Ingrid McGaughey

From Ingrid McGaughey:

I was lucky enough to meet Phil several times over the last few years. Usually it was at an ANARE function. Of course I knew who he was from photos, and also I guess from the way people around treated him -with respect and affection. I didn’t think he knew me from a bar of salt. But one day he walked over, fixed me with a piercing gaze, and proceeded to ask me a range of questions about Macquarie Island. Then he proceeded to tell me a ‘blue’ joke with obvious enjoyment.

My main contact with him was at the Tasmanian midwinter dinner in 2009. We had seating and meals for 120, no more. It was 19.25, the dinner was due to start at 19.30 and the place was heaving with people. I was giving out name tags at the door, meeting and greeting, just generally flapping around. Suddenly there was a bit of a hush and I looked up  to see slight space forming in front of me. The crowd literally parted and Phil tottered in holding the arm of a friend.

My first reaction was ‘wow’, my second unprintable as I realised that neither he nor his friend was  on the guest list, and things were to become a bit messy.

My next thought was that he had mixed up his days and dates. Afterall I had heard a few days earlier that he has been invited as a guest of honor at the Polar Networks gala ball which had been held in Hobart the previous night. However he grandly informed me that he had been to the gala ball on Friday, and now was here for the ANARE Club dinner. Thankfully it all worked out. People moved seats at short notice so Phil could sit with his friend (thanks especially to Deb and Ken Barrett), meals were shuffled and everyone, young and old, made such a fuss of Phil. We were just delighted to see him.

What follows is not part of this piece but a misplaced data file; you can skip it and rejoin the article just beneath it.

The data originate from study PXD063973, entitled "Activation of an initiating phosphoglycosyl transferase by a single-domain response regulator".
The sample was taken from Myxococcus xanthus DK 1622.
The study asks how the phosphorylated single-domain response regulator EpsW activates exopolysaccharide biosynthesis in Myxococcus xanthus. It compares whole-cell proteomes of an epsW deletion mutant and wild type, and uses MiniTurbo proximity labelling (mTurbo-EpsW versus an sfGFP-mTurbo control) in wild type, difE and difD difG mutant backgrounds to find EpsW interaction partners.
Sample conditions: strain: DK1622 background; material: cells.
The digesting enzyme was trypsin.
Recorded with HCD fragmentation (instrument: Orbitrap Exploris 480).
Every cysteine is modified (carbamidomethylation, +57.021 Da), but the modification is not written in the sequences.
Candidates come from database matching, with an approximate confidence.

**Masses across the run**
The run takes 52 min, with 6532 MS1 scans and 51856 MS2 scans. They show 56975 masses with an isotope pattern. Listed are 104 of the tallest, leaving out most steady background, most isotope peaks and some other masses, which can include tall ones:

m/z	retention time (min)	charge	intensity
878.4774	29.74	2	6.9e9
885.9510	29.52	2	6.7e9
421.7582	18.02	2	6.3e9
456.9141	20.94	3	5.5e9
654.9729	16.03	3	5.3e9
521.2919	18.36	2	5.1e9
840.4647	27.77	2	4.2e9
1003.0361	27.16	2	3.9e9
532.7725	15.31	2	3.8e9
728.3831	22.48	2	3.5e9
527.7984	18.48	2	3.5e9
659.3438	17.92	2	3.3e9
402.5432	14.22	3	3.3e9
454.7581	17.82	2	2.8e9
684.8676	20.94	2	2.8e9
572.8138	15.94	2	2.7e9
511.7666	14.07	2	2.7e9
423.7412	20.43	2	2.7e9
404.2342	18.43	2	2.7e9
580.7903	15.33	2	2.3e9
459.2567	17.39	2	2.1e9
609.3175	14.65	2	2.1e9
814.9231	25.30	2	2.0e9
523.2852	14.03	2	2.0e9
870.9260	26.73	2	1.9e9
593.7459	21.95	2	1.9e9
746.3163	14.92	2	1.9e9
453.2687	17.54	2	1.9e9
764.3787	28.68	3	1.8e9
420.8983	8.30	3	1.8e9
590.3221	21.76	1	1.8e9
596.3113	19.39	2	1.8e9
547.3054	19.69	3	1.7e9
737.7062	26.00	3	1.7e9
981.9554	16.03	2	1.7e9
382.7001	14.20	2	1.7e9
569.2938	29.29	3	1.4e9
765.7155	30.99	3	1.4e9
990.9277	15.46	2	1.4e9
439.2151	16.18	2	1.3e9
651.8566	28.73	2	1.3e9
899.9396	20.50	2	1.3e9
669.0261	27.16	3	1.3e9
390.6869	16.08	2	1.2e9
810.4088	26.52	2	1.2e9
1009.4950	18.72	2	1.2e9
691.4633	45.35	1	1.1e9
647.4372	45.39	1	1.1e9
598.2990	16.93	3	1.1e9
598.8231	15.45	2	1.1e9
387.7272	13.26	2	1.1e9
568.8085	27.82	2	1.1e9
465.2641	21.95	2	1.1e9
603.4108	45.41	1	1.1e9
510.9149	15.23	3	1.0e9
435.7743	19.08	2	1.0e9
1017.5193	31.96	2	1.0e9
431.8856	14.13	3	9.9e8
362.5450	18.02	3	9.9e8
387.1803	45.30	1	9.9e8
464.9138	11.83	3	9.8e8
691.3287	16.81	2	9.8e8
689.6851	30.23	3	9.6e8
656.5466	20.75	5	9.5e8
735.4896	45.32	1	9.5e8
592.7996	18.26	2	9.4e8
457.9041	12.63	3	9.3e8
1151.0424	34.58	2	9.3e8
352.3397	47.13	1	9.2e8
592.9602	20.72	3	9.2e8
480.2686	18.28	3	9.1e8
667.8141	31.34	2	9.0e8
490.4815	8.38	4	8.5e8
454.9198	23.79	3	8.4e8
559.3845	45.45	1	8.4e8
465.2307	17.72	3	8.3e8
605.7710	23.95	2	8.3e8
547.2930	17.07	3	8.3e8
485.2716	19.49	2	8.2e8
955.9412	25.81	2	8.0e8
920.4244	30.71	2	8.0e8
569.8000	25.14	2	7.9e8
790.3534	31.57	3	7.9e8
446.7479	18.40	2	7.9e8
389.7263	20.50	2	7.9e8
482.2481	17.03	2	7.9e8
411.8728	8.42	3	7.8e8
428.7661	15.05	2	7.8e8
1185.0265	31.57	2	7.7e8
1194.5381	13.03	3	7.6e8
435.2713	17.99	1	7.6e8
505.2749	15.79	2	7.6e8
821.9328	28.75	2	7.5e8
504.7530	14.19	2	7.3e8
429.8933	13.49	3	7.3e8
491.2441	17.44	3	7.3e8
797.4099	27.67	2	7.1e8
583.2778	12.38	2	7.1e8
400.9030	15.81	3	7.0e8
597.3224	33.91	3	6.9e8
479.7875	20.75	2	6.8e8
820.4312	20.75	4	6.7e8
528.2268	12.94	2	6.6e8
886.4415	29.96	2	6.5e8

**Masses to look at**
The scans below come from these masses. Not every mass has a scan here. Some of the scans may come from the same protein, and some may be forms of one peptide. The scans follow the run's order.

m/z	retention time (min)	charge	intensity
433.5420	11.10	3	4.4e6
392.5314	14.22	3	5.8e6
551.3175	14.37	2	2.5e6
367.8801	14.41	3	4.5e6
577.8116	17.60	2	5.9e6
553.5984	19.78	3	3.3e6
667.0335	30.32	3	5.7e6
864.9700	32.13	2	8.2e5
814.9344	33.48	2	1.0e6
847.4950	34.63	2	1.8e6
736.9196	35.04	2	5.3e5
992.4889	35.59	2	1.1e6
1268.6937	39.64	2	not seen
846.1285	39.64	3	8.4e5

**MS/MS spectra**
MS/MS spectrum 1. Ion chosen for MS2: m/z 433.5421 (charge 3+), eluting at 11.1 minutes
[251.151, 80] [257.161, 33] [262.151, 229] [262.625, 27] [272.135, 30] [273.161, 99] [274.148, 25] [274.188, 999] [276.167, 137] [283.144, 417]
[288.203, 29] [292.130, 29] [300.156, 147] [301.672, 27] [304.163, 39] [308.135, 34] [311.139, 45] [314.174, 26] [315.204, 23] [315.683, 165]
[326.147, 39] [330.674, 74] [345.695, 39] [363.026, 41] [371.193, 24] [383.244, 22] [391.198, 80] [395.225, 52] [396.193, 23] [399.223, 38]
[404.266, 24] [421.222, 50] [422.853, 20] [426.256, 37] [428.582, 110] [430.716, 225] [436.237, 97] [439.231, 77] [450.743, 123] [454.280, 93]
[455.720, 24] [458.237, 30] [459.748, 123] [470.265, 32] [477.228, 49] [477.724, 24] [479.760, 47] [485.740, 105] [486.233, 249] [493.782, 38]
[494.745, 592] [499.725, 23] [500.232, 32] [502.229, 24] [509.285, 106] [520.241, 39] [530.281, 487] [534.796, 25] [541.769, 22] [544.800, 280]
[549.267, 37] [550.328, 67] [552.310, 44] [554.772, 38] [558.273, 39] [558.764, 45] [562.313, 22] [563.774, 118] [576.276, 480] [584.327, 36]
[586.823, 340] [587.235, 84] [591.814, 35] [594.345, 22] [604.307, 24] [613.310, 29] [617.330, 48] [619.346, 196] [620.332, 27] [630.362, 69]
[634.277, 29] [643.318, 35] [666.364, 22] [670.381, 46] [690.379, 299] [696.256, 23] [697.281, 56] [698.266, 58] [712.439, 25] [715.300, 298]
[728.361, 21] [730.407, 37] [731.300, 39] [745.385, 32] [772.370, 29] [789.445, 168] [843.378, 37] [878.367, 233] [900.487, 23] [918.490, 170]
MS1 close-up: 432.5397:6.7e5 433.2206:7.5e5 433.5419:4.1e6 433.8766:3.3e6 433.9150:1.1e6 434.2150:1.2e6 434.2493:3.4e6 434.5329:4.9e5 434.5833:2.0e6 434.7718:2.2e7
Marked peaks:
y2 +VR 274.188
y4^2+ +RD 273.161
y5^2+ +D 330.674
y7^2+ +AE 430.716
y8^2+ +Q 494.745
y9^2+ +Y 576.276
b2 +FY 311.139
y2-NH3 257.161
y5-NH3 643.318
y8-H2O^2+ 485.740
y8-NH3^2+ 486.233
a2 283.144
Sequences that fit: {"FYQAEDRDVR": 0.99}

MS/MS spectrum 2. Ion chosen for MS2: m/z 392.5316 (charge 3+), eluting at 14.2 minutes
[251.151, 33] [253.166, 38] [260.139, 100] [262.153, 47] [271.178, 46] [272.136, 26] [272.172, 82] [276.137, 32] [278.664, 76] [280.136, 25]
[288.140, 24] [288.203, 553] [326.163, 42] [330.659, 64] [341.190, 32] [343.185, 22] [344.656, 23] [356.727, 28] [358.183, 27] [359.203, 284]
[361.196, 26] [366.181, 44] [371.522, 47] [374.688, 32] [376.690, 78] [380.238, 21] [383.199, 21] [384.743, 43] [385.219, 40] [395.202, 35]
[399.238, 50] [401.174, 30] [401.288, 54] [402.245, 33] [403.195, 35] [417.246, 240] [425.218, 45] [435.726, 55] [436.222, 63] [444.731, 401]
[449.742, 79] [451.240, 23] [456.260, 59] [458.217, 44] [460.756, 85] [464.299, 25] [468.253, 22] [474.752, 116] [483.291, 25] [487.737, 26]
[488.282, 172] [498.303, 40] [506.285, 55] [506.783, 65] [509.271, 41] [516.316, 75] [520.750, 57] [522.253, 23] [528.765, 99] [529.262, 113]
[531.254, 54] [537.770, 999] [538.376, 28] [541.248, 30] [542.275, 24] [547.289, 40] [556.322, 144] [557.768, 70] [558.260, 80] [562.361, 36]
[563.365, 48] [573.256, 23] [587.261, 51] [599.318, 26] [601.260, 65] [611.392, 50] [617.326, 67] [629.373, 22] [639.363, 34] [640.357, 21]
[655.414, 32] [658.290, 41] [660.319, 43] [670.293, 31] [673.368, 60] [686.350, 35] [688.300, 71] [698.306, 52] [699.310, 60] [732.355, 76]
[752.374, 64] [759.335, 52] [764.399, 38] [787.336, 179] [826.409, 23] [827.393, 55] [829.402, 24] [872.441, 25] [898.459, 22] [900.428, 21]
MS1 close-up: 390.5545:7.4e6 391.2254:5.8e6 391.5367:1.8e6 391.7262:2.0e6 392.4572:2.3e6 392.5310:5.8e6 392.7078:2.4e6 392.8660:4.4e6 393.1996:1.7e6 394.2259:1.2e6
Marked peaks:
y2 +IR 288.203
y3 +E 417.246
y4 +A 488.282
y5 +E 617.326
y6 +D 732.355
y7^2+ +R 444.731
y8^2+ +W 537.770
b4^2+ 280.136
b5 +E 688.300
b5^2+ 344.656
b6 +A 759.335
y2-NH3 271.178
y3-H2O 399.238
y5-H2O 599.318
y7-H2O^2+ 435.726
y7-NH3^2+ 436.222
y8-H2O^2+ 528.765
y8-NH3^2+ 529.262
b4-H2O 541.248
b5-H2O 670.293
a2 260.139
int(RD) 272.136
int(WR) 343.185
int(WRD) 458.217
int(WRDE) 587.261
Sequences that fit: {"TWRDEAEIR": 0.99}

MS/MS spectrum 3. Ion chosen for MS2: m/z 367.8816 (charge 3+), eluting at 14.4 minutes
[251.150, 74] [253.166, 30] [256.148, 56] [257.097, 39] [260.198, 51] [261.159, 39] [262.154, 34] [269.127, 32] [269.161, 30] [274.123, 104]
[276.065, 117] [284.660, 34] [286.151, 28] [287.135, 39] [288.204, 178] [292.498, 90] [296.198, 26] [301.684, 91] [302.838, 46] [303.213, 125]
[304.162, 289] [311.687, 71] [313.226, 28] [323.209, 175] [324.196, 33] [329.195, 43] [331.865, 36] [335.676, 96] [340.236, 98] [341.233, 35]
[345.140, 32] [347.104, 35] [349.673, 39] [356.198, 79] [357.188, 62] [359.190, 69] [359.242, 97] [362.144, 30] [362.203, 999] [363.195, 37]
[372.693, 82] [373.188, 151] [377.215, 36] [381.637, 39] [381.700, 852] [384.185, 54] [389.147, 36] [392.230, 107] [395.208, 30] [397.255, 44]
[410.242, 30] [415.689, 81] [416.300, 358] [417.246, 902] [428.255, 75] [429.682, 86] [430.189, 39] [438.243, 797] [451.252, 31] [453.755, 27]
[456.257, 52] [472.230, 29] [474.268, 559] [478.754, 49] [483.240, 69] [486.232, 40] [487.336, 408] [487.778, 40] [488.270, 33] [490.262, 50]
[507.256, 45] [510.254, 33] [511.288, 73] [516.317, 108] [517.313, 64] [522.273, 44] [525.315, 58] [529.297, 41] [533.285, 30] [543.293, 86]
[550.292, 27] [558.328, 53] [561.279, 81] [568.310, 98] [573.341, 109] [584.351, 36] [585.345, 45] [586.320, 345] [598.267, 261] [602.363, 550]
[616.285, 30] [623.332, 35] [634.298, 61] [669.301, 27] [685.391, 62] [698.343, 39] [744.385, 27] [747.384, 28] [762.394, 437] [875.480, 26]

Phil was 93 years old, was starting to look frail, and conversation was difficult as he was very deaf. But when he spoke about claiming Davis, and other Antarctic stories I just sat there thinking that I was listening to a man who had created antarctic history, a man who was a legend.

My favorite moment of the night however was when I asked him if he would mind being photographed with a group of young female expeditioners who were keen to meet him. He looked at me with this rougeish twinkle in his eye and literally said something along the lines of ‘bring it on…’ My regret is that I was the photographer, and not one of those ranged around him in the photograph.

I recently heard that Phil had asked after me…he had heard I had been elected to National council and wanted to know how I was going. And deep down a part of me was absurdly pleased that he had asked. He may have been ageing and frail, but he was mentally sharp, and kept himself informed. I regret that I did not know him well, because I think he would have had some amazing stories and wicked insight.